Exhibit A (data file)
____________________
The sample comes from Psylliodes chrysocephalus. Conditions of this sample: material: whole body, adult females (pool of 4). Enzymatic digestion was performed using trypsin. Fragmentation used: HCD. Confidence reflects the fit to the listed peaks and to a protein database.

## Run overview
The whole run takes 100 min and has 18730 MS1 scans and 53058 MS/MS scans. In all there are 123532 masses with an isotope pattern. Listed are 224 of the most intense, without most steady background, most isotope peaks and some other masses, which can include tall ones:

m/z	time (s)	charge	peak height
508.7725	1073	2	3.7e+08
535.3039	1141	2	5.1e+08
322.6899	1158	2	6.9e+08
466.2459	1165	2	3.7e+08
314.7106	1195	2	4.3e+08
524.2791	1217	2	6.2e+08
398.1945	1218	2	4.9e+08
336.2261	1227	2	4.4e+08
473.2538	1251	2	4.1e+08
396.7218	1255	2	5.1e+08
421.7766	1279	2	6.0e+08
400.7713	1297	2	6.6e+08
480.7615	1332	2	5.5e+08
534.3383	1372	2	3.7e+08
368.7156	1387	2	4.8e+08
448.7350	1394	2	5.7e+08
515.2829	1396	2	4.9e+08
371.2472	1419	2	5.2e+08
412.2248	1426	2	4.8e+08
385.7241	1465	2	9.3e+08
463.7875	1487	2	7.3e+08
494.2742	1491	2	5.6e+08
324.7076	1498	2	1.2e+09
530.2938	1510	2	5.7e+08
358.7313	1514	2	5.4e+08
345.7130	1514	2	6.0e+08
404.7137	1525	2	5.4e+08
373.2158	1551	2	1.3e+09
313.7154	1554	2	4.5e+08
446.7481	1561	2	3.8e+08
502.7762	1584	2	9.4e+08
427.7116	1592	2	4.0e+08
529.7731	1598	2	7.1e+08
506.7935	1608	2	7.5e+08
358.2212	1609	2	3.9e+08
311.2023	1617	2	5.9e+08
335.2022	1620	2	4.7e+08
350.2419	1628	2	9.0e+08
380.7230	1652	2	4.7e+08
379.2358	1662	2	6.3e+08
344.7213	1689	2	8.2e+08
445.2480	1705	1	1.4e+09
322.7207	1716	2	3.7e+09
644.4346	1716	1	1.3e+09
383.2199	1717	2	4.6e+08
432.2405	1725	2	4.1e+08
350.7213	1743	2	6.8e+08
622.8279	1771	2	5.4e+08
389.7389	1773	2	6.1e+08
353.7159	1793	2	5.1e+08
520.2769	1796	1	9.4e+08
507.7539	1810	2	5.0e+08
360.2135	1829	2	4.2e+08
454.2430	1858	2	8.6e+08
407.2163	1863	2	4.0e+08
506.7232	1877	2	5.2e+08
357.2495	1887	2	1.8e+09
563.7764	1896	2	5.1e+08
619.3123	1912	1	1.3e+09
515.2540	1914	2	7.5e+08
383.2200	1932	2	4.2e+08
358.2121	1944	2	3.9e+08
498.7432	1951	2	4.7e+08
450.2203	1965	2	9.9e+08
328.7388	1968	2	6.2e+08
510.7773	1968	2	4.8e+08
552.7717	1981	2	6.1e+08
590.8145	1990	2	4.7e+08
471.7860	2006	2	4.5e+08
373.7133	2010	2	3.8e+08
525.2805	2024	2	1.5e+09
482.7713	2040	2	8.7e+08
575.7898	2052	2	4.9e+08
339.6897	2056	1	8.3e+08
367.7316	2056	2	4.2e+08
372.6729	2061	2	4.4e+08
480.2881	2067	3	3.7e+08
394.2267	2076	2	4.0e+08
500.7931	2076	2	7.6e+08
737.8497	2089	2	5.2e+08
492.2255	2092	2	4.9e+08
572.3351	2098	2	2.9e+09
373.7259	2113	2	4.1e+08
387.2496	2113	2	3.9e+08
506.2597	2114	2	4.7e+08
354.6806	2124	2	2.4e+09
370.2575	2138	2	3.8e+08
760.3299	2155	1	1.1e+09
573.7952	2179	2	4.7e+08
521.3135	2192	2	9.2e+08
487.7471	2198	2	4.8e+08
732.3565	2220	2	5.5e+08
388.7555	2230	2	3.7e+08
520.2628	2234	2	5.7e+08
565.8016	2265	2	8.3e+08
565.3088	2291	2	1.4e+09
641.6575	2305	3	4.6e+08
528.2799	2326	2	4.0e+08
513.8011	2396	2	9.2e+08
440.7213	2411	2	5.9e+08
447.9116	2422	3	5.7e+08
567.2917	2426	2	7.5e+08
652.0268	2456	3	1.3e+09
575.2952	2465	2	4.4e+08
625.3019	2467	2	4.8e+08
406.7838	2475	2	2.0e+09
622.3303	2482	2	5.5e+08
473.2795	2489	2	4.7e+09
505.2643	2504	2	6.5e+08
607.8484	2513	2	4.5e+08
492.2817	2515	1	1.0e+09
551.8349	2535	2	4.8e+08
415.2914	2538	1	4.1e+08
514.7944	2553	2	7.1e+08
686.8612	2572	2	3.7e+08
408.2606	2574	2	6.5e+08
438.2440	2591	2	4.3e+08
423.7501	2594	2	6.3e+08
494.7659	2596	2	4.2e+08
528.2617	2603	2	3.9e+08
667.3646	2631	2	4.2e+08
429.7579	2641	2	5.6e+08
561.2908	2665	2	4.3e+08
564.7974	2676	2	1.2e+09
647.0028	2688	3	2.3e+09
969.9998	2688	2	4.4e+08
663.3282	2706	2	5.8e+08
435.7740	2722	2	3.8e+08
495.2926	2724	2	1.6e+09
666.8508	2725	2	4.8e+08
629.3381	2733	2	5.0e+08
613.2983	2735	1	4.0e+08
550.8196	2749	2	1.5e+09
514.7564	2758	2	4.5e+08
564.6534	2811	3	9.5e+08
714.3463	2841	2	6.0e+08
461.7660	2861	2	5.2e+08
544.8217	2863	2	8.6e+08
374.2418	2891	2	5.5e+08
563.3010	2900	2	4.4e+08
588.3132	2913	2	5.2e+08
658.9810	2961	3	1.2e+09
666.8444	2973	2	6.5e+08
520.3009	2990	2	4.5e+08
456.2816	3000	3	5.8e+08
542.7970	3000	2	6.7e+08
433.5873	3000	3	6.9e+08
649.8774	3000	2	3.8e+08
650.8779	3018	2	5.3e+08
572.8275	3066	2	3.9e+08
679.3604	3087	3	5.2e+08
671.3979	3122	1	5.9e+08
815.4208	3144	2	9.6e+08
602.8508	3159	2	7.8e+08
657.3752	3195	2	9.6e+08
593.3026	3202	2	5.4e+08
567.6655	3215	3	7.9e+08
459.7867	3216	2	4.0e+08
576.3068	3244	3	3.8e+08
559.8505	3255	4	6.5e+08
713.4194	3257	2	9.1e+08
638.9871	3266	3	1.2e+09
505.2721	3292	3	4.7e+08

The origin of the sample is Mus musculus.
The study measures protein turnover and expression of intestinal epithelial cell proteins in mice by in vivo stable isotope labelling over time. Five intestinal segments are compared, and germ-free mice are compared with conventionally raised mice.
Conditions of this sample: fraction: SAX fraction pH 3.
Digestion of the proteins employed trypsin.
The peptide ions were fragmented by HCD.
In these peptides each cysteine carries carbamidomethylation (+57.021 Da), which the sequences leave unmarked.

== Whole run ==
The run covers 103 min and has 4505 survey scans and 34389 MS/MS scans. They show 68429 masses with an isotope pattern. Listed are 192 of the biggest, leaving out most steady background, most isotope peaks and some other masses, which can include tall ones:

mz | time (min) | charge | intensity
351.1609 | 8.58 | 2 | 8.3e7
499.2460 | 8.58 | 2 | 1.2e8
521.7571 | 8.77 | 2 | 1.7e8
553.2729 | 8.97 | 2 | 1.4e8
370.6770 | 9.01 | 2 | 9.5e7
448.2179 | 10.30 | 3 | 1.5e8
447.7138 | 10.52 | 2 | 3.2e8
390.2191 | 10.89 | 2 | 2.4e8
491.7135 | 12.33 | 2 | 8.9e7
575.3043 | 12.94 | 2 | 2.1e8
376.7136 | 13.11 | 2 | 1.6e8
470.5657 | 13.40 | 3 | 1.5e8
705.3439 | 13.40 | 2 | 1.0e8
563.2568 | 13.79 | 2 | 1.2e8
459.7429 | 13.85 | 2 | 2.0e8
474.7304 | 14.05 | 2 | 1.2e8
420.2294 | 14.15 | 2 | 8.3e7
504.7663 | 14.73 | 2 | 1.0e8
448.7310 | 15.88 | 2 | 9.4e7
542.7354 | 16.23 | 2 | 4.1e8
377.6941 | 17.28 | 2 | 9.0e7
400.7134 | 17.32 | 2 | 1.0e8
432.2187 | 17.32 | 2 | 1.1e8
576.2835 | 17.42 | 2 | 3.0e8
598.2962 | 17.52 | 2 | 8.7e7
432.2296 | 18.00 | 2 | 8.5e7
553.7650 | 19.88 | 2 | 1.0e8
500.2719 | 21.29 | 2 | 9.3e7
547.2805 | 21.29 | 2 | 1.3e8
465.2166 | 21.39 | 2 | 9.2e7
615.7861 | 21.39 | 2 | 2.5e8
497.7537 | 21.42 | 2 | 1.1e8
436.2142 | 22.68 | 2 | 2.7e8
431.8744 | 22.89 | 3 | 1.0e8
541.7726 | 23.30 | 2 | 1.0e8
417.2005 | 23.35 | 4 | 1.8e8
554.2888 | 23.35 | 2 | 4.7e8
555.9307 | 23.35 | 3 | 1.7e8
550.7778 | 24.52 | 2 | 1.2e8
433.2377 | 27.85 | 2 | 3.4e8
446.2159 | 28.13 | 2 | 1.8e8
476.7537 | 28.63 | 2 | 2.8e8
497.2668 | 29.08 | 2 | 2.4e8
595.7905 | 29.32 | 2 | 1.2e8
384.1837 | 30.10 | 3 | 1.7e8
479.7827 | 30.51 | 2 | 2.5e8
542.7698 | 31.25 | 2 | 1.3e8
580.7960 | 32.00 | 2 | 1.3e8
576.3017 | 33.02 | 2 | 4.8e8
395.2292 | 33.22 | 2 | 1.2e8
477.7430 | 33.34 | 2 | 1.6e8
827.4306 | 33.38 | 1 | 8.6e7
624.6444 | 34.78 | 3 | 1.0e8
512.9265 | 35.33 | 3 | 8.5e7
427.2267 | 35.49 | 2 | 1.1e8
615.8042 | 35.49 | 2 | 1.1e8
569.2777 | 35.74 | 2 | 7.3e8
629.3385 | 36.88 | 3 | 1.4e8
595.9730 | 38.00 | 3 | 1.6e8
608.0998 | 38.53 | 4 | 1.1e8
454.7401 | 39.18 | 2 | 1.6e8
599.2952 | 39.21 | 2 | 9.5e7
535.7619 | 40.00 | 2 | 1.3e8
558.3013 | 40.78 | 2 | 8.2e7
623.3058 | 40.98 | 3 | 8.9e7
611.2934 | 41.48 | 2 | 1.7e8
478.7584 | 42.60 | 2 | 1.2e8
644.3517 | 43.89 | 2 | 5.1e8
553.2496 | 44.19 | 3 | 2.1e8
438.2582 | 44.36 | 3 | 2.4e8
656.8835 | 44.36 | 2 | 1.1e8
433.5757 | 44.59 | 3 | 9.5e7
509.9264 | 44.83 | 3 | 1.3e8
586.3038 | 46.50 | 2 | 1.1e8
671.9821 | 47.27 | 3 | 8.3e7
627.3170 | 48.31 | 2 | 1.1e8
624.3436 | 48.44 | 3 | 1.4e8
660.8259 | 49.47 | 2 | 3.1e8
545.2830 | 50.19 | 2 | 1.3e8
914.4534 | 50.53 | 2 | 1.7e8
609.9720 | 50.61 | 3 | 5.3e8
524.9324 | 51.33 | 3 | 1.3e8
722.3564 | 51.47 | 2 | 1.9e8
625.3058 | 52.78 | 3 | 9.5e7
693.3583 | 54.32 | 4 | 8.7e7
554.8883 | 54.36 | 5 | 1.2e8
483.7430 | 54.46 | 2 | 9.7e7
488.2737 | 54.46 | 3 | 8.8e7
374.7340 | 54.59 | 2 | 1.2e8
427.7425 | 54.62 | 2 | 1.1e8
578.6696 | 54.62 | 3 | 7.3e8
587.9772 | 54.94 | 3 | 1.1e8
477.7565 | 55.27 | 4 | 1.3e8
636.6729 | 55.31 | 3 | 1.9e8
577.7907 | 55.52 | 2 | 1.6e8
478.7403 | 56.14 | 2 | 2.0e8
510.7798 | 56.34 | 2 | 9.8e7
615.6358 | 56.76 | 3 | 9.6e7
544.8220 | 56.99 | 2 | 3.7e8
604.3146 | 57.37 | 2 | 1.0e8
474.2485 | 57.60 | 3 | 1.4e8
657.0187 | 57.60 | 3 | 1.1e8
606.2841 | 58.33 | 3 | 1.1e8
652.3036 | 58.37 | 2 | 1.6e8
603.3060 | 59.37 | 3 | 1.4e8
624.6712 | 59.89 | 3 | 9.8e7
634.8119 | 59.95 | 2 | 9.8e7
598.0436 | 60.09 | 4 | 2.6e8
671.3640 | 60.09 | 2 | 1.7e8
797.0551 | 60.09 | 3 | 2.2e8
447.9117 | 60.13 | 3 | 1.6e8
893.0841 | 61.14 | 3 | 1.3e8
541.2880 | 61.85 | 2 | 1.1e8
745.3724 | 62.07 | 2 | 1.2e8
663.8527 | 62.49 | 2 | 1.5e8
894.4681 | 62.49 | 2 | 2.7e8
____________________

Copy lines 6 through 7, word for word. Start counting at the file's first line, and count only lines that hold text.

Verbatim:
535.3039	1141	2	5.1e+08
322.6899	1158	2	6.9e+08